Scientists have found that a protein expressed by some cancers is a good predictor of how the cancer will respond to standard chemotherapy for osteosarcoma, the most common bone cancer in children. Knowing whether a patient's tumor has this protein biomarker could help doctors determine if a patient should undergo standard treatment or if a more aggressive or alternative therapy may be more effective.
The study findings were published in Human Pathology and are available online at http://www.ncbi.nlm.nih.gov/pubmed/22578565.
"This is the first time that a biomarker has been identified that predicts treatment success for osteosarcoma," said Dariusz Borys, assistant professor in the UC Davis Department of Pathology and Laboratory Medicine and lead author of the study. "It is a first step in individualizing therapy to maximize success based on a protein that the cancer expresses."
Osteosarcoma is usually diagnosed during the teenage years. It also may affect people over 60.
Osteosarcoma is typically treated with "neoadjuvant therapy," which involves several cycles of chemotherapy using a combination of drugs to shrink the tumor before it is surgically removed. How effective the chemotherapy is in inducing cancer cell death (necrosis) is the best predictor of a patient's survival following surgery. But a tumor's response to chemotherapy varies widely among patients, and until now, a way to predict whether the chemotherapy will work well has not been identified.
The investigators focused on a protein expressed by cancer cells known as P16, which inhibits cell growth. For unknown reasons, some cancers stop expressing P16. The researchers found that patients who had cancers that still expressed P16 were more likely to respond well to chemotherapy.
"It is useful to know ahead of time if patients are likely to respond to standard therapy," said Borys. "Those who have tumors that do not express P16 would be especially good candidates for more aggressive or experimental treatments to see if they might respond better."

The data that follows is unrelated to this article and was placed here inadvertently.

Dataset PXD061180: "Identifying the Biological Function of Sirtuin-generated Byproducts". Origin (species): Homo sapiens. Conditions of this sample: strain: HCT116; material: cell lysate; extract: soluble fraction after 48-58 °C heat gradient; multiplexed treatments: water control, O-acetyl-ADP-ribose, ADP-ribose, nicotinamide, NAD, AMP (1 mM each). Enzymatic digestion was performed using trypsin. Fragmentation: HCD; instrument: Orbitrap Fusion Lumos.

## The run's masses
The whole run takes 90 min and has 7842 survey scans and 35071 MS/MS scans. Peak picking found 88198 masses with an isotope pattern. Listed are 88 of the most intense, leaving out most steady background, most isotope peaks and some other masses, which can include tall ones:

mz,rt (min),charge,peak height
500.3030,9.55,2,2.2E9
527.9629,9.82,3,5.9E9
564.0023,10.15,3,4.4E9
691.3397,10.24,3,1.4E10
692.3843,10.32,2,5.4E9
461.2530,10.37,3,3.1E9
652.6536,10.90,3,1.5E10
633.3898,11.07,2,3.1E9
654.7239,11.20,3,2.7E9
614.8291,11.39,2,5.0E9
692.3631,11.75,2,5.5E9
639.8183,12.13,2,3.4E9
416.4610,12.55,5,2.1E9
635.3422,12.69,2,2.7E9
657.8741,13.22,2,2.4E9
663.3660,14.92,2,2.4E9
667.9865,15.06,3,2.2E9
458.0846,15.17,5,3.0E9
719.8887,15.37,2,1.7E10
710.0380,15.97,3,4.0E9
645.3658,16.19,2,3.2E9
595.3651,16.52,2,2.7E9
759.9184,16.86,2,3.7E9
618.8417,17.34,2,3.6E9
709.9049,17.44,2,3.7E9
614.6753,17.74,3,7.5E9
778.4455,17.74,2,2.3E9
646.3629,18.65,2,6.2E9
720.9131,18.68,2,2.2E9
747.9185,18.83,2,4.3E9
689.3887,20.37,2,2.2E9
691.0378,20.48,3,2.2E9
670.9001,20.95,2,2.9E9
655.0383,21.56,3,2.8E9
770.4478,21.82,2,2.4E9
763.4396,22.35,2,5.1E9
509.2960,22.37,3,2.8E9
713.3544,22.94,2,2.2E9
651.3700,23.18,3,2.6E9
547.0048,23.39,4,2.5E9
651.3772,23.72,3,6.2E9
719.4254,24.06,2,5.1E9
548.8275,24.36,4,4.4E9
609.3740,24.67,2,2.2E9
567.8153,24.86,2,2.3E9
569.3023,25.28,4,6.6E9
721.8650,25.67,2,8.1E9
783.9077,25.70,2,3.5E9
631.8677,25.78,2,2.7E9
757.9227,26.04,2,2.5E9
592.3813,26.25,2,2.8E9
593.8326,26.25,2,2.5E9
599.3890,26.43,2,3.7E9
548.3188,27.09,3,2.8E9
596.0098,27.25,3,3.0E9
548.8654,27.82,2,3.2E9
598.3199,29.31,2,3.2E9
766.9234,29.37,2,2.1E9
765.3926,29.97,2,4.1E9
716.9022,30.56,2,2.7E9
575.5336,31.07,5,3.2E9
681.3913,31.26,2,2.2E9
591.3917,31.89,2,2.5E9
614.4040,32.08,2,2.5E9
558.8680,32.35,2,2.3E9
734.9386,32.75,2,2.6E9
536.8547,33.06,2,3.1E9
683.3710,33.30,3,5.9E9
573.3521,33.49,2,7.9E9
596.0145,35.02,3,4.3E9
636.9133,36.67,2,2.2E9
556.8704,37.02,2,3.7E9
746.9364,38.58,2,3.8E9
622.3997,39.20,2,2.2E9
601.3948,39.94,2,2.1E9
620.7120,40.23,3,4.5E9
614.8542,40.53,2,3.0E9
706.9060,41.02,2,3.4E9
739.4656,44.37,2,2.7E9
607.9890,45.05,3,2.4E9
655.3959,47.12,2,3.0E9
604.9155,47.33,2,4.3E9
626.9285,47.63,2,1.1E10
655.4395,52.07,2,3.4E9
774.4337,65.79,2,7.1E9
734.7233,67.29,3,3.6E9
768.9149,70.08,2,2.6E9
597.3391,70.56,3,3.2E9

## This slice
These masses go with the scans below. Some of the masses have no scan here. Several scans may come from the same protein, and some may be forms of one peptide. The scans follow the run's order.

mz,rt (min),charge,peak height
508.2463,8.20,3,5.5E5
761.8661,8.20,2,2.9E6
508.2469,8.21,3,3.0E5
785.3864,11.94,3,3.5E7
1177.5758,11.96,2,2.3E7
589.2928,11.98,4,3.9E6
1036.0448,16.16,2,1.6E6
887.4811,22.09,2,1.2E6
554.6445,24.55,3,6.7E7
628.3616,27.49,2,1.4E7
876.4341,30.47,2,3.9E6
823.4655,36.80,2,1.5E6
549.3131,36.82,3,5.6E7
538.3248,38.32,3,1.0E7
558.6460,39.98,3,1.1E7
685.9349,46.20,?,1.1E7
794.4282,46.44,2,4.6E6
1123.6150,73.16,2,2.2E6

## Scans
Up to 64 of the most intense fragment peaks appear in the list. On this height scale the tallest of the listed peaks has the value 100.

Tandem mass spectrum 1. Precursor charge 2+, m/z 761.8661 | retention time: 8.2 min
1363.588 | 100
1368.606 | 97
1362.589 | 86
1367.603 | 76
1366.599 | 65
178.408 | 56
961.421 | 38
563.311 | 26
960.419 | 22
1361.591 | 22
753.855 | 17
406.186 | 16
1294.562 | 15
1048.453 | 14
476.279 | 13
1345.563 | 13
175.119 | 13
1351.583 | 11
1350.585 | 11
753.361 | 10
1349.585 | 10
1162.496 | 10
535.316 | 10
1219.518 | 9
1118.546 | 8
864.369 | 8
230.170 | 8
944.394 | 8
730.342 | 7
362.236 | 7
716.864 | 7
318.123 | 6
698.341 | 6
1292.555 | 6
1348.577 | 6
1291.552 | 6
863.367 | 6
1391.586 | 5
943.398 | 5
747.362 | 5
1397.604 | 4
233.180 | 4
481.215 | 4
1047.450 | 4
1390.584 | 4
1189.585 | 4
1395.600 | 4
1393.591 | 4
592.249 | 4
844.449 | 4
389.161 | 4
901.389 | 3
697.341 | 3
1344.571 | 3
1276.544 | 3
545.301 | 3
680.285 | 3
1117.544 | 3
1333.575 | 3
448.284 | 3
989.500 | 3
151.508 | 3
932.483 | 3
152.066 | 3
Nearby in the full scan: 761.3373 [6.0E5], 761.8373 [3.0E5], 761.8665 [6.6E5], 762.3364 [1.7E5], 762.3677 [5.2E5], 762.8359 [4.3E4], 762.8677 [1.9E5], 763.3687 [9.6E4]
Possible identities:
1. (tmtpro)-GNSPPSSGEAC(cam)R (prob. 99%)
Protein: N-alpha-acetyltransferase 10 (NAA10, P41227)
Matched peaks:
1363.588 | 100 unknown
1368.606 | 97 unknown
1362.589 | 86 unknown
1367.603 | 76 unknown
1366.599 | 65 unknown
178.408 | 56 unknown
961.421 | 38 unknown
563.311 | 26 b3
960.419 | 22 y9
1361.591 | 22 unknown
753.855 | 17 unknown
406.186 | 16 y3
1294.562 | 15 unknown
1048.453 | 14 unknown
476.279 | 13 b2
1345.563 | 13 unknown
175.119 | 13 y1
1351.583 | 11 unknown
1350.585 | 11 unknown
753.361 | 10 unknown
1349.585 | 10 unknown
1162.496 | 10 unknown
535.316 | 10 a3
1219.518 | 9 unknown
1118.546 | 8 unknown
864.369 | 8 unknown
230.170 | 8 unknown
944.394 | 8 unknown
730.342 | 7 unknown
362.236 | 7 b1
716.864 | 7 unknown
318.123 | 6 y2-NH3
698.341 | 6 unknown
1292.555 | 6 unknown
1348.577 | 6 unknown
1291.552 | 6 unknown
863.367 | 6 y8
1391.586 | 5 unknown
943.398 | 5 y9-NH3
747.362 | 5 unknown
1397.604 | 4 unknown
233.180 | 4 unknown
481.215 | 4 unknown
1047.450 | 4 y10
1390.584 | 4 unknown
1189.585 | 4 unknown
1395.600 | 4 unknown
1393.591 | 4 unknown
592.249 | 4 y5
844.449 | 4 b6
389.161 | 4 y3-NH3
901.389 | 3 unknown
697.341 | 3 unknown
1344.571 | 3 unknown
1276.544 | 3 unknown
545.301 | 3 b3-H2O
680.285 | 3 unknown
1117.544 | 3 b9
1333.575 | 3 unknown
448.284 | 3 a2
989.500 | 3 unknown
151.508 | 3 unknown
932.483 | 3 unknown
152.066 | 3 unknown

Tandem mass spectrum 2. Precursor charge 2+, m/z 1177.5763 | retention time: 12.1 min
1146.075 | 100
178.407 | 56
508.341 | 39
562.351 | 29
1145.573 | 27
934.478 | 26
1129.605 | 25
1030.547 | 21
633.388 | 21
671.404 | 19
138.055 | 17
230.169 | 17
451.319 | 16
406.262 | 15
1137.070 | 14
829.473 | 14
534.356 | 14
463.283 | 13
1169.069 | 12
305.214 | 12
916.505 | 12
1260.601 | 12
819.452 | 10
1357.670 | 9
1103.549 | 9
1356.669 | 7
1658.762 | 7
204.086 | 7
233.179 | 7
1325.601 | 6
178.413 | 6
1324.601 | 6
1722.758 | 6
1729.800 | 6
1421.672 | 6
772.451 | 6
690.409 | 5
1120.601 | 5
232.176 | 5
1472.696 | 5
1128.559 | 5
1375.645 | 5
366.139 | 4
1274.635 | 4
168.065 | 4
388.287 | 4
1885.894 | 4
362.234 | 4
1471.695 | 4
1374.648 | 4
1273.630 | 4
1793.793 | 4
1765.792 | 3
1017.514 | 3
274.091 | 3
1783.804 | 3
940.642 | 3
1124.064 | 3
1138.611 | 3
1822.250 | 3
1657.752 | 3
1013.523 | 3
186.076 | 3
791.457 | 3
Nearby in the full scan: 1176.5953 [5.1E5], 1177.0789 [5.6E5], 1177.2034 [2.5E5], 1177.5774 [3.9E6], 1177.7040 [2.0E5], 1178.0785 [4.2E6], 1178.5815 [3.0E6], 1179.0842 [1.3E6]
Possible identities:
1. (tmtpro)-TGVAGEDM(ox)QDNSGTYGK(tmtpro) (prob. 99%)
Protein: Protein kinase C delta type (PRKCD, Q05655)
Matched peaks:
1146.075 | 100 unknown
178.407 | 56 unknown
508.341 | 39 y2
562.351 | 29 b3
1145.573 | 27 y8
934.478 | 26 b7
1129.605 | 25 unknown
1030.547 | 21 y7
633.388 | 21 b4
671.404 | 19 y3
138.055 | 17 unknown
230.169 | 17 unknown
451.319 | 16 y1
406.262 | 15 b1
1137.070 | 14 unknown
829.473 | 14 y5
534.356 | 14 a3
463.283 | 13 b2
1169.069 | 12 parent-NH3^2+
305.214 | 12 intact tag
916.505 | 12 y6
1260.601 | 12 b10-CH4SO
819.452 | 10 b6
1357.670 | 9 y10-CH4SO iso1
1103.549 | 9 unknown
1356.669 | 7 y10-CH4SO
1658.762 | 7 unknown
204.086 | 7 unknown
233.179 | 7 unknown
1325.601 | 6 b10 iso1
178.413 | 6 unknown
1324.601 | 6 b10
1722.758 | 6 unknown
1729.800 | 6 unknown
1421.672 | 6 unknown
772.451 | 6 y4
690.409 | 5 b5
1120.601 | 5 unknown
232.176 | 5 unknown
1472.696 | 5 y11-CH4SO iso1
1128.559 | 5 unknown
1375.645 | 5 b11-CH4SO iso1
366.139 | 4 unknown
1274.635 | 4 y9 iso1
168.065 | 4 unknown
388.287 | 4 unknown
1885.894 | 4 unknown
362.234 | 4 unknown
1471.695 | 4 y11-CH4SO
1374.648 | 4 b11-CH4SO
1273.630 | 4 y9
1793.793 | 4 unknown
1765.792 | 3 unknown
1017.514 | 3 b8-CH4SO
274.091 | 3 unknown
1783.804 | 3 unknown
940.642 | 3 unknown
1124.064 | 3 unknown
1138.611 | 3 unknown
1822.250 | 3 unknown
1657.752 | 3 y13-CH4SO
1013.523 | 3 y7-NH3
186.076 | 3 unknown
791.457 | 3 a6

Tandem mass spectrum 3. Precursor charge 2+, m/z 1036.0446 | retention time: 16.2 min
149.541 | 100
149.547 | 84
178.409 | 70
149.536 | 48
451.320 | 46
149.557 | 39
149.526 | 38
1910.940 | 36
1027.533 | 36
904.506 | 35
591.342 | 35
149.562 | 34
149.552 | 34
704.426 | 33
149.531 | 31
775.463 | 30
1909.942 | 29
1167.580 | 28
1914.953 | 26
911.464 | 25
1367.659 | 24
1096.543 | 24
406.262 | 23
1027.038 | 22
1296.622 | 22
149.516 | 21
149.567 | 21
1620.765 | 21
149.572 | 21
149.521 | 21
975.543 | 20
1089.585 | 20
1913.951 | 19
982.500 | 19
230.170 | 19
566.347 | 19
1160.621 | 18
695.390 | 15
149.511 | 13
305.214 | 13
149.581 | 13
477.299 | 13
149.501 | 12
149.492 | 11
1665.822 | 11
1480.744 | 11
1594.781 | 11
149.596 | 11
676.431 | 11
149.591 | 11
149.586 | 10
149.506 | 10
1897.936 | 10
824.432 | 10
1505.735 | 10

The study enrolled 40 patients, aged 9 to 75 years old (median age, 15 years), with osteosarcoma at UC Davis and UC San Francisco. Pathologic specimens of the tumors before treatment were collected for study from each patient and were analyzed for P16 expression. After chemotherapy, during surgery to remove the tumor, specimens were again collected and analyzed for the extent of tumor cell death. A little more than half of the patients responded well to chemotherapy, and these patients were found to be significantly more likely to have had tumors that expressed the P16 protein.
Data on how the patients fared clinically were not available for this study, but it has been well established from other studies that the amount of tumor killed preoperatively is strongly associated with survival.
Borys said more patients will be studied to strengthen the findings, and on a molecular level, more study is needed to clarify why some cancer cells stop expressing P16.
The study was a collaboration among three institutions on the west coast (UC Davis, UC San Francisco and University of Washington) and involved pathologists and surgeons. According to Borys, pathologists traditionally have been used to help establish a diagnosis, but are now moving toward an equally important role in helping clinicians determine treatment strategies.
"Pathologists will one day be able to provide answers to better help clinicians cure their patients," said Borys. "Our work to improve the treatment of osteosarcoma is an important step in that direction."
The article is titled, "P16 expression predicts necrotic response among patients with osteosarcoma receiving neoadjuvant chemotherapy."
Other UC Davis study authors were Robert J. Canter and Steve R. Martinez, surgical oncologists at the Comprehensive Cancer Center, Robert M. Tamurian of the Department of Orthopedic Surgery, John Bishop of the Department of Pathology and Laboratory Medicine and Brian Murphy of the Veterinary School's Department of Pathology. Andrew Horvai of the UC San Francisco Medical Center was co-principal investigator with Borys. Benjamin Hoch of the University of Washington was another study author.
UC Davis Comprehensive Cancer Center is the only National Cancer Institute-designated center serving the Central Valley and inland Northern California, a region of more than 6 million people. Its specialists provide compassionate, comprehensive care for more than 9,000 adults and children every year, and access to more than 150 clinical trials at any given time. Its innovative research program engages more than 280 scientists at UC Davis, Lawrence Livermore National Laboratory and Jackson Laboratory (JAX West), whose scientific partnerships advance discovery of new tools to diagnose and treat cancer. Through the Cancer Care Network, UC Davis collaborates with a number of hospitals and clinical centers throughout the Central Valley and Northern California regions to offer the latest cancer care. Its community-based outreach and education programs address disparities in cancer outcomes across diverse populations. For more information, visit cancer.ucdavis.edu.